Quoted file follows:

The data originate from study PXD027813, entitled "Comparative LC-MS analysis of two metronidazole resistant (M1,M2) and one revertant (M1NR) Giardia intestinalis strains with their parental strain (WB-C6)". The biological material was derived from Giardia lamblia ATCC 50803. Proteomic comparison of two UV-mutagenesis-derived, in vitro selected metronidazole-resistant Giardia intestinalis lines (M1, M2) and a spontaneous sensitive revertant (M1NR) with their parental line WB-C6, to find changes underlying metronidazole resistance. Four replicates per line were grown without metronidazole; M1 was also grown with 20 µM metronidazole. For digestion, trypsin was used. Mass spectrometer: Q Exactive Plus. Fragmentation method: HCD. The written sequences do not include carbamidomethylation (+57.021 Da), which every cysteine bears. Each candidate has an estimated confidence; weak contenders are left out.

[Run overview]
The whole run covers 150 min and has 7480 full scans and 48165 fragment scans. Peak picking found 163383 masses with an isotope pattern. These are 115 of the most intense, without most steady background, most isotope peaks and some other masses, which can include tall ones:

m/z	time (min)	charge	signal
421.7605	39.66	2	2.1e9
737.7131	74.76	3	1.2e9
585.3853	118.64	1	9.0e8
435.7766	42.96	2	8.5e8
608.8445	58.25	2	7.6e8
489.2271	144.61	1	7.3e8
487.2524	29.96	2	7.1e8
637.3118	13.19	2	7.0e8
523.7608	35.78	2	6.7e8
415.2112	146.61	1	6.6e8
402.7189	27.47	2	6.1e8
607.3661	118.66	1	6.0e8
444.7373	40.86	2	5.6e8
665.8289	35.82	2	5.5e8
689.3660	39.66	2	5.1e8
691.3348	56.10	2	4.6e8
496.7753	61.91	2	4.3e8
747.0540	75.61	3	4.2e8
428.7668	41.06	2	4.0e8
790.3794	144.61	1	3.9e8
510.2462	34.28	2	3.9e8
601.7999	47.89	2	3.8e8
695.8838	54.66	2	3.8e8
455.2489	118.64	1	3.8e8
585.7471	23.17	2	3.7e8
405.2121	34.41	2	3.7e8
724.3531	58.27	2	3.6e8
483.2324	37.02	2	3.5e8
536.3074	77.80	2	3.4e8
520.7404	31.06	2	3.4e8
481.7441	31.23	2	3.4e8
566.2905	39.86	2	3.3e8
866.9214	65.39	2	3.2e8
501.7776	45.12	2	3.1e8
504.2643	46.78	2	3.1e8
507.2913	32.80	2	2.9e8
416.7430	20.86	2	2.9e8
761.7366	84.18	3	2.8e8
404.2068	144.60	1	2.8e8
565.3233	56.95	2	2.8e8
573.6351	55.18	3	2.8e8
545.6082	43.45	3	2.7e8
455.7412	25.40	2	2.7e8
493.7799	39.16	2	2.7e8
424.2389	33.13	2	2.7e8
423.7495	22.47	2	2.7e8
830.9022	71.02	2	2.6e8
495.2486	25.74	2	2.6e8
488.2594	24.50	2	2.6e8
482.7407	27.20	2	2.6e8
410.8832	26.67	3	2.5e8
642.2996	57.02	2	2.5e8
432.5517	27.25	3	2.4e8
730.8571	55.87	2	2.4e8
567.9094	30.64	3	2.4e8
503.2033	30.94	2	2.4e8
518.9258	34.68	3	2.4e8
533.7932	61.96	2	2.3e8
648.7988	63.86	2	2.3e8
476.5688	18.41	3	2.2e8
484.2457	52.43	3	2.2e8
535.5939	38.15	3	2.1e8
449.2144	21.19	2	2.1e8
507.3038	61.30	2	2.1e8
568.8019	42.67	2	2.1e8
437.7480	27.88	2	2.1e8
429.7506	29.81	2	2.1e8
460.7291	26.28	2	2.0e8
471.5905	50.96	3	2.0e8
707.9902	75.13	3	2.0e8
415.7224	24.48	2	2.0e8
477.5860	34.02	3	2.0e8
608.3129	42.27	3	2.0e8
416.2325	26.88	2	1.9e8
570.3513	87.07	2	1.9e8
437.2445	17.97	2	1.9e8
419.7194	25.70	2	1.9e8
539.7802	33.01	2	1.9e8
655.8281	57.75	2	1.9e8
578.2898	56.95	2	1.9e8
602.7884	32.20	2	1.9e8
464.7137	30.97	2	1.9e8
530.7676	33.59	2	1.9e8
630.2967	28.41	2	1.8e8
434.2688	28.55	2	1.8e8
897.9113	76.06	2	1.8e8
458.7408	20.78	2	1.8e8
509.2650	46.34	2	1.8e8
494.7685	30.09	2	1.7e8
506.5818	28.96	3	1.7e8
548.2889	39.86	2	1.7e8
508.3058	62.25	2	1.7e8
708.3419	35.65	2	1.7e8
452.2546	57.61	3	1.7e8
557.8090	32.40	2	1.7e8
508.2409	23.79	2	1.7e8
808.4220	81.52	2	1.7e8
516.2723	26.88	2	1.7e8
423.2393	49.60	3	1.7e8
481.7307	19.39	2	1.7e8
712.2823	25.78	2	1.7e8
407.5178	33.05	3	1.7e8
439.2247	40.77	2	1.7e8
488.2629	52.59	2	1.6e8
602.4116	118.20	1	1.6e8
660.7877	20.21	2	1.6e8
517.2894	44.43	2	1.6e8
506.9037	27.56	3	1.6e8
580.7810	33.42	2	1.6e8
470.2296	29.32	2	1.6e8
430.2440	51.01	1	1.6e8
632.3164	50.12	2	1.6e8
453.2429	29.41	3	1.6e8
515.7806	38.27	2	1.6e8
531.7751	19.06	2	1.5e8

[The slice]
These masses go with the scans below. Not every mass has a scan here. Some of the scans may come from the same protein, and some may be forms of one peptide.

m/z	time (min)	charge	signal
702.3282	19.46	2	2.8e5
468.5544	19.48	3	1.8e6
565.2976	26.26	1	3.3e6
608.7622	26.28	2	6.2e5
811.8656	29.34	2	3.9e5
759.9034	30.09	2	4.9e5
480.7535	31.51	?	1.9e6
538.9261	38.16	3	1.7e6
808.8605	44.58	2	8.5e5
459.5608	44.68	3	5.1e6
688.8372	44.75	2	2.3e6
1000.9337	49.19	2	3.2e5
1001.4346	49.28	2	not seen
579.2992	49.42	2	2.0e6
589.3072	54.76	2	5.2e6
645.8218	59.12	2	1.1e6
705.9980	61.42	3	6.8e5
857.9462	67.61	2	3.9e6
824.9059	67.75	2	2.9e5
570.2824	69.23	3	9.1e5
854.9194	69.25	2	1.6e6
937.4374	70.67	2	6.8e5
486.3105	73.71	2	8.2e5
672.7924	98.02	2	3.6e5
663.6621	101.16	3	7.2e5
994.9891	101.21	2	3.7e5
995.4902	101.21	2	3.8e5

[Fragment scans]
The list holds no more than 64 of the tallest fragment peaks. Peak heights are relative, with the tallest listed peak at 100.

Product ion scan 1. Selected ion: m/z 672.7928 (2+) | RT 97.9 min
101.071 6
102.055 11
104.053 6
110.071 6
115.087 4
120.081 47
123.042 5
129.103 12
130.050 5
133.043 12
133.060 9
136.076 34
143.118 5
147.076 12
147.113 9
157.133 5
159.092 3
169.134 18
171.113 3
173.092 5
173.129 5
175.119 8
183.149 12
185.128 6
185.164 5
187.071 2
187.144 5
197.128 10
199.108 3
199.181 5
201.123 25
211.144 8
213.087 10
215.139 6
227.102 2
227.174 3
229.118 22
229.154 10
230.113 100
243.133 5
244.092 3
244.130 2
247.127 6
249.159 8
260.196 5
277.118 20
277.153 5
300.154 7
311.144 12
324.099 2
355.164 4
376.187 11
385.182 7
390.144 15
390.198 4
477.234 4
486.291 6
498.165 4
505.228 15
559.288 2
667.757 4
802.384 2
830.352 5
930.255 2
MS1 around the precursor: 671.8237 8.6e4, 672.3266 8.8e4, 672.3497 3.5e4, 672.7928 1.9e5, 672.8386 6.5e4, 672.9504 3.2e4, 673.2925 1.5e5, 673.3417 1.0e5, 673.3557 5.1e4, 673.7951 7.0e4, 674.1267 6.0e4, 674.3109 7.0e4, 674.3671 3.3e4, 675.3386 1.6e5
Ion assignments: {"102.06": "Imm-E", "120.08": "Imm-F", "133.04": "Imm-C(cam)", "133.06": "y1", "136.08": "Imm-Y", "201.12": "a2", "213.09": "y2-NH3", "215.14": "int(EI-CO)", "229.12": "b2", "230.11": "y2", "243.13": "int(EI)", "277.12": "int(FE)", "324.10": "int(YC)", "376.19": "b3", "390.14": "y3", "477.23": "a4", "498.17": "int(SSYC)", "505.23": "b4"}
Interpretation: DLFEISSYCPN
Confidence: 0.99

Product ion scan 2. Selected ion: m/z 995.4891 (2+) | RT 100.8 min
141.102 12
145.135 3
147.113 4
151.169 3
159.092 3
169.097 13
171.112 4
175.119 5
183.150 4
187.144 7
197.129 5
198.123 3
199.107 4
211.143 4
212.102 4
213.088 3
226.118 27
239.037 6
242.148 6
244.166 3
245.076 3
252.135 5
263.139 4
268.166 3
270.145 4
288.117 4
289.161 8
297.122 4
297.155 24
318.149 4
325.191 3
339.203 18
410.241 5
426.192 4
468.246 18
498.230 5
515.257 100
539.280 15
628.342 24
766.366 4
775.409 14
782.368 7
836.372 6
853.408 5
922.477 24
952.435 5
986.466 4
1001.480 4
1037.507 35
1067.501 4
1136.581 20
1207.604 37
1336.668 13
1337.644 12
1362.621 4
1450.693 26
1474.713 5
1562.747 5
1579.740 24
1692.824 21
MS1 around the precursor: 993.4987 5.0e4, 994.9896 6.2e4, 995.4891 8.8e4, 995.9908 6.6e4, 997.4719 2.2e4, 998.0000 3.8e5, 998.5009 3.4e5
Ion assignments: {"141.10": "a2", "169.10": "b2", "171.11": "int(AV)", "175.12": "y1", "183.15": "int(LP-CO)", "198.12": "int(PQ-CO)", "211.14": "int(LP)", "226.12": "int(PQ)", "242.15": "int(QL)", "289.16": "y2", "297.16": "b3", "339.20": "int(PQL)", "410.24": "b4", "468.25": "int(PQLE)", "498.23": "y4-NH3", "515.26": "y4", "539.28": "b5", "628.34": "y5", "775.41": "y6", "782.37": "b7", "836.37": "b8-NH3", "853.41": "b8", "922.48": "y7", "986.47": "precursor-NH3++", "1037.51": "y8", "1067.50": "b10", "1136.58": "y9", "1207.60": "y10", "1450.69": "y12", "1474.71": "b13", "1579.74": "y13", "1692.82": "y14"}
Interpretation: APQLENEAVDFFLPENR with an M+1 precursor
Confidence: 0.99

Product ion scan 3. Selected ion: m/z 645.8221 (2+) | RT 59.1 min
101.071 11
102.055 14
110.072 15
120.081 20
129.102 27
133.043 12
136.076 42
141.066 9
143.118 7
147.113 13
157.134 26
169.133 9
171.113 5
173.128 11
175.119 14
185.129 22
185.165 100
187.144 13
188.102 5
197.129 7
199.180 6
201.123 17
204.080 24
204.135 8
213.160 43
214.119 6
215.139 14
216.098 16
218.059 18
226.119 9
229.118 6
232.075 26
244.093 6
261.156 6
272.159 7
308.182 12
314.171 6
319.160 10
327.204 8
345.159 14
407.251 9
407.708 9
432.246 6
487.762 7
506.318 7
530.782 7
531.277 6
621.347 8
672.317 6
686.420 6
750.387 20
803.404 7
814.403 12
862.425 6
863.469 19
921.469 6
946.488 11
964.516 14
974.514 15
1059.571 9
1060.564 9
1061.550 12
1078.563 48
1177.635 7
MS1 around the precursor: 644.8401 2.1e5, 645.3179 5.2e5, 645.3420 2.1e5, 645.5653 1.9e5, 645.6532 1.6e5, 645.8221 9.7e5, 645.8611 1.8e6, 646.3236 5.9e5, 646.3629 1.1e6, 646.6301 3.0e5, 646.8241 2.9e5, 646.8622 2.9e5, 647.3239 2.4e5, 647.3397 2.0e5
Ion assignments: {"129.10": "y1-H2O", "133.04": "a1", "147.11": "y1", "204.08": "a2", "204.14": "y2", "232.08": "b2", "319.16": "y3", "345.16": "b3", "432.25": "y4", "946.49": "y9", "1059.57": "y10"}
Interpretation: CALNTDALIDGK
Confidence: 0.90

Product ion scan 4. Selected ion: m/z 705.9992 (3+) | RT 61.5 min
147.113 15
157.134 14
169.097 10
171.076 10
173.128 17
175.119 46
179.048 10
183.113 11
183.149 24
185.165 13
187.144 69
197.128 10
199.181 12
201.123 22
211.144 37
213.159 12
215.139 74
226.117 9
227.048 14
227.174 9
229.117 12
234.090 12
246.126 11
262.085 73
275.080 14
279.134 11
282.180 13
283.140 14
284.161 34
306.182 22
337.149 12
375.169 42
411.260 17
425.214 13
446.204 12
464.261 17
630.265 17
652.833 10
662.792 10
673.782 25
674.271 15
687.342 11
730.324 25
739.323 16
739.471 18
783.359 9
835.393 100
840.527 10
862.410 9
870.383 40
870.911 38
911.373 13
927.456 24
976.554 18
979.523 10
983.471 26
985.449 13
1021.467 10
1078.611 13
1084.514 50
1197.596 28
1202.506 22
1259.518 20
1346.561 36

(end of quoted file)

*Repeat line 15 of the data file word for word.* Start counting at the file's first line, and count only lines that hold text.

402.7189	27.47	2	6.1e8